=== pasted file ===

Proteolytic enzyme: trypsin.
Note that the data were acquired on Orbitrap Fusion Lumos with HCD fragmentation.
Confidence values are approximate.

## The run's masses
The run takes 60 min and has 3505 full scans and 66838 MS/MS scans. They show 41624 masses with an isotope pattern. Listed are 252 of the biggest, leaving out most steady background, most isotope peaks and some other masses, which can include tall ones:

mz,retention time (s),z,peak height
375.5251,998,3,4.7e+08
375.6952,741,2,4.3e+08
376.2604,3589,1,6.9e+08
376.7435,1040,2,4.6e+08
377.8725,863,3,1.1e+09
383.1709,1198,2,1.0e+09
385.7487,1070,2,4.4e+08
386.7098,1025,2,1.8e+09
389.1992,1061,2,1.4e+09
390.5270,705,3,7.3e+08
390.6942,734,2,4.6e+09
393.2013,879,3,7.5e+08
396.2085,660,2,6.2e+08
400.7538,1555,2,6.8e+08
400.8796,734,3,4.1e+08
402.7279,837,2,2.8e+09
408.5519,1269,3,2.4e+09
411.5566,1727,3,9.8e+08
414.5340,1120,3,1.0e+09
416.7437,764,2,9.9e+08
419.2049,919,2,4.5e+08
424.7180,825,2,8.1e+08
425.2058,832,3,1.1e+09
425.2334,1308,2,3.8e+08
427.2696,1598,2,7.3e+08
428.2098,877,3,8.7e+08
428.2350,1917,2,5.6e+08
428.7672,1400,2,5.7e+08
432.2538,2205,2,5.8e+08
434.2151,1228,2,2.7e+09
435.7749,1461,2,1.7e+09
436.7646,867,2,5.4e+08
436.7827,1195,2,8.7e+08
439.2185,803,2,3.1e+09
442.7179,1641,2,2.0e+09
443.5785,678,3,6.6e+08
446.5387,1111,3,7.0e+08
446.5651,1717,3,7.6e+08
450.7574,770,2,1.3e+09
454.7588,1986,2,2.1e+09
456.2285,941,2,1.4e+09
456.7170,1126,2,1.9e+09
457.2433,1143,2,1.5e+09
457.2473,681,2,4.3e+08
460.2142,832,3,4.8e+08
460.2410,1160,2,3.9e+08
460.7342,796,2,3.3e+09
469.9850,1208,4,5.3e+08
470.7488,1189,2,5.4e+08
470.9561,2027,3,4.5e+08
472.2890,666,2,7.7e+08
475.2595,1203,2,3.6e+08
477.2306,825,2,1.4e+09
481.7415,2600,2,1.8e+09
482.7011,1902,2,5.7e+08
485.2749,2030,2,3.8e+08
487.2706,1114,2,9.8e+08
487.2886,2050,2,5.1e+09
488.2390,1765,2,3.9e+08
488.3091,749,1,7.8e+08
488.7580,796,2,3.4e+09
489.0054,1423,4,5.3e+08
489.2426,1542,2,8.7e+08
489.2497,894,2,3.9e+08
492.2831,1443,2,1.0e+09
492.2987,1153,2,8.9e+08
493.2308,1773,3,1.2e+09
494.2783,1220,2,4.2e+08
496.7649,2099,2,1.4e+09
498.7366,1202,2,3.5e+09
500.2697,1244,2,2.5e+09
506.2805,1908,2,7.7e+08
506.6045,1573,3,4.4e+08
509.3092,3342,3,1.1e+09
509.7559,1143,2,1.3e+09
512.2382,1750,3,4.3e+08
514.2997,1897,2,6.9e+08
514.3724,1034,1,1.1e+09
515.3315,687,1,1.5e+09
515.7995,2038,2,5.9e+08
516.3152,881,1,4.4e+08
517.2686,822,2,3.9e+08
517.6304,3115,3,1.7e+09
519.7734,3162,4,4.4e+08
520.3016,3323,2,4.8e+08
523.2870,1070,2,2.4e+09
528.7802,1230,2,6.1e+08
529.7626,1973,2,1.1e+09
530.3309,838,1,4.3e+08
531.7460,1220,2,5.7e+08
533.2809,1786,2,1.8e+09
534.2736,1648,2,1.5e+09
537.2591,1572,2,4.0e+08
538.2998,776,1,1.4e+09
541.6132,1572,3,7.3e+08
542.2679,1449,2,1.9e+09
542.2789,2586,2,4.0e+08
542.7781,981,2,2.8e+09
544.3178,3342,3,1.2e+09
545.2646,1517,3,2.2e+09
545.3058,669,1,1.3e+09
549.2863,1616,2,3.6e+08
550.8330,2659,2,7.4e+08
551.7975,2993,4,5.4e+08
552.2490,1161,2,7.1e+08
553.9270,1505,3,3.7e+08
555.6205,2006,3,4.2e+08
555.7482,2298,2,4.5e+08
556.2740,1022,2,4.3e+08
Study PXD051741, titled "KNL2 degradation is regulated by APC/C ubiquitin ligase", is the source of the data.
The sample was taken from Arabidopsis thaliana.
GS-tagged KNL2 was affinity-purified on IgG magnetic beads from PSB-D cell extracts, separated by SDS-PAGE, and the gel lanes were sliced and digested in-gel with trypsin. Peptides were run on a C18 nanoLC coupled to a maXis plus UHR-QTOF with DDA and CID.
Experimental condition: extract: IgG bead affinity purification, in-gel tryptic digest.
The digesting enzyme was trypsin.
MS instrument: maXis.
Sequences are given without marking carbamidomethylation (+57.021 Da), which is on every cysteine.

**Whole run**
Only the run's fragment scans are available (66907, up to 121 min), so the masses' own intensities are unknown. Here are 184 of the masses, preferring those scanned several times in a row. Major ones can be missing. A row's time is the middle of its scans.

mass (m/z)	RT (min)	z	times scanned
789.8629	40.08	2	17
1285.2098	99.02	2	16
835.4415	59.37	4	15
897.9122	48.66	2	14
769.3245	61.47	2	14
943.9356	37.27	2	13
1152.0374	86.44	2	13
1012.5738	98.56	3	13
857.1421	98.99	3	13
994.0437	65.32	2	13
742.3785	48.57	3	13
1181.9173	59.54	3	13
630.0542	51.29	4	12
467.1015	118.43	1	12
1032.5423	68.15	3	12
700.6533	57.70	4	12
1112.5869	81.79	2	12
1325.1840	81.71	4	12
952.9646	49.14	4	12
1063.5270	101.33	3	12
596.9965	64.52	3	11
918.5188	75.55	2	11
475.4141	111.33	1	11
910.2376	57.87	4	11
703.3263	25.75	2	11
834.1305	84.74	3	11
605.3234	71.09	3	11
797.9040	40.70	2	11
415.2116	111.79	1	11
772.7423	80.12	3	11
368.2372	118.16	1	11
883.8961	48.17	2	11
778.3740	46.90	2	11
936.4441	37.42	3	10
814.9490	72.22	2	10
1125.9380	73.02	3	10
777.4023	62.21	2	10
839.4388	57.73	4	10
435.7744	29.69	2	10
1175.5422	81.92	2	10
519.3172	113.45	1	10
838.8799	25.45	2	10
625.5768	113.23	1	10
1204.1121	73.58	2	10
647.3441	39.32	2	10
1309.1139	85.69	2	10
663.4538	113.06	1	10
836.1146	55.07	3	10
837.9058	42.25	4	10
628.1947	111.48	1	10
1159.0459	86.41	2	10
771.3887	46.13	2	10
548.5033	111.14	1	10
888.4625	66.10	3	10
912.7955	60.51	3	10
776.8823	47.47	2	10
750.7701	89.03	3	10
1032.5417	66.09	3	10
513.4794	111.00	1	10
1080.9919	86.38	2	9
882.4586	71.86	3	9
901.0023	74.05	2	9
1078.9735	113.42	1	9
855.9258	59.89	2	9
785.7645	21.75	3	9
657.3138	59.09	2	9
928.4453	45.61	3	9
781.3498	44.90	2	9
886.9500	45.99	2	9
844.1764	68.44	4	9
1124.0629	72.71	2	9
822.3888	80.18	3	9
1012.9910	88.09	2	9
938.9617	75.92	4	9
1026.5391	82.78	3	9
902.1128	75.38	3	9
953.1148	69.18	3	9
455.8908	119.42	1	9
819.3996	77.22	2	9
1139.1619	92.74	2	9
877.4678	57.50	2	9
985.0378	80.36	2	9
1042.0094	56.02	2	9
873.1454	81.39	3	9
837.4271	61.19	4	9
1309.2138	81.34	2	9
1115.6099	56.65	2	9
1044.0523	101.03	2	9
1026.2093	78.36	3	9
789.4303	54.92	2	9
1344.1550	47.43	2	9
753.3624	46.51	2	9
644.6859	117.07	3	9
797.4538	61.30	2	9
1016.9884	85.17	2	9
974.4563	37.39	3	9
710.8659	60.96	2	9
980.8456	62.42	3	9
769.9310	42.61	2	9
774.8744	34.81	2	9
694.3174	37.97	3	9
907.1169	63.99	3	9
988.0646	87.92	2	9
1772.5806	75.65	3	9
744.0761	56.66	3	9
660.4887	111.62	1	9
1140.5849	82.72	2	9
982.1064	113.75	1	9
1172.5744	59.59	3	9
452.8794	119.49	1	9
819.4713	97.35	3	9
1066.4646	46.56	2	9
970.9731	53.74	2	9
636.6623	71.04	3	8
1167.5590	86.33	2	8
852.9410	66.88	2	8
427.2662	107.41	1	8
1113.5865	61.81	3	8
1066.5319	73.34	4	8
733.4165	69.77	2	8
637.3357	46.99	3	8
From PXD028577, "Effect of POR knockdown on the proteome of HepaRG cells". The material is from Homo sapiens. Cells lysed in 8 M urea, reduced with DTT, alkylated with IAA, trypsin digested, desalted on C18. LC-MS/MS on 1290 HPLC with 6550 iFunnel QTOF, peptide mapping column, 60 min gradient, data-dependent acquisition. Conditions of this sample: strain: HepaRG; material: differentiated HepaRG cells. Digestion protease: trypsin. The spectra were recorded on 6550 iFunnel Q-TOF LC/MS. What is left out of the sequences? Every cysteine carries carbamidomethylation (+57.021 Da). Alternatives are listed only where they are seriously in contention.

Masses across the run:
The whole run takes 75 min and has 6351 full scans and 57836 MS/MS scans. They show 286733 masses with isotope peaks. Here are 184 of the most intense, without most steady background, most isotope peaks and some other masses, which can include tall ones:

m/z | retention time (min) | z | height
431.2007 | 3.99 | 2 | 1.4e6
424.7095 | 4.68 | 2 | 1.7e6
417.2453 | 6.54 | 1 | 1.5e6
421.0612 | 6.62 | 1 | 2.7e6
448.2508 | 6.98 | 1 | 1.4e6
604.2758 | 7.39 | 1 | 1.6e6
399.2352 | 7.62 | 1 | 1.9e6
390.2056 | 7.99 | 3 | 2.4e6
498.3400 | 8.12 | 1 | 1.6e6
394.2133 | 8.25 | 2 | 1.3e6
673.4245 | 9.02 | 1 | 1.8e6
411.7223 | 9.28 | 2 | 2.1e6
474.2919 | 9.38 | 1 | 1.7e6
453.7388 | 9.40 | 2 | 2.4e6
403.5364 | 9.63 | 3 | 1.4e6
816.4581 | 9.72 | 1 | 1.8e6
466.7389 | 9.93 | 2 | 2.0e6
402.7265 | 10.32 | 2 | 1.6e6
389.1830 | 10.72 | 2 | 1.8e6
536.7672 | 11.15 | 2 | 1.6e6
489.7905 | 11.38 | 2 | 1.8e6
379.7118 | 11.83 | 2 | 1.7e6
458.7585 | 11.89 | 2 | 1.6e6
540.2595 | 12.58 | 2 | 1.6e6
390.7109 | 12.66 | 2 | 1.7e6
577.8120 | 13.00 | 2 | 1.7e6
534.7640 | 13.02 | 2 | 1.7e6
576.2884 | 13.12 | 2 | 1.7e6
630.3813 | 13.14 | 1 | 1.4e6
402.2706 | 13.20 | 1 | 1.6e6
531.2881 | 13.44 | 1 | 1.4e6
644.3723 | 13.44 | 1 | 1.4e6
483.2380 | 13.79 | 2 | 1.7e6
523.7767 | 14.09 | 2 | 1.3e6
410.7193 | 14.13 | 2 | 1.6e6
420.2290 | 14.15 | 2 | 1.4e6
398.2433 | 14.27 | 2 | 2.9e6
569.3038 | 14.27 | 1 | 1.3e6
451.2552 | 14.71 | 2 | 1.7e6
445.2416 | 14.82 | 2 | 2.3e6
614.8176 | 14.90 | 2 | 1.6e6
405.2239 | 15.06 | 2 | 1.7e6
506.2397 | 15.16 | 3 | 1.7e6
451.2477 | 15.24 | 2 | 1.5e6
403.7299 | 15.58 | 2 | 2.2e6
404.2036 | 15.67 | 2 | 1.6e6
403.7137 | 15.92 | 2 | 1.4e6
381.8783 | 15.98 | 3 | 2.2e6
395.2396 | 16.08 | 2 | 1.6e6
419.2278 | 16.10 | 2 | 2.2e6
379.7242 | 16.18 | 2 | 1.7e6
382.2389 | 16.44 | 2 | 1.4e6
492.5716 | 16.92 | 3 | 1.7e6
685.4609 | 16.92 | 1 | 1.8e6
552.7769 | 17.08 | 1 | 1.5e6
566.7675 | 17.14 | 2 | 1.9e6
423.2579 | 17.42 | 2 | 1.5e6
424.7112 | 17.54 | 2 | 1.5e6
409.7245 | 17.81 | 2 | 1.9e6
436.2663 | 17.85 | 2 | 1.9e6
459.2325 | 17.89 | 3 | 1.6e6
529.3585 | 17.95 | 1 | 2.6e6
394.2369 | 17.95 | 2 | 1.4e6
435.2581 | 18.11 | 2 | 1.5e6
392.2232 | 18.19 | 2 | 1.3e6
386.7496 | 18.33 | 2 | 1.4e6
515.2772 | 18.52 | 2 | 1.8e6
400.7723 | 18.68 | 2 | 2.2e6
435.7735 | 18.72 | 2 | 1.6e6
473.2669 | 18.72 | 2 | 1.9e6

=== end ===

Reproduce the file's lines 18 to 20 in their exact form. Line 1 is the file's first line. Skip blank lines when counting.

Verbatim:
393.2013,879,3,7.5e+08
396.2085,660,2,6.2e+08
400.7538,1555,2,6.8e+08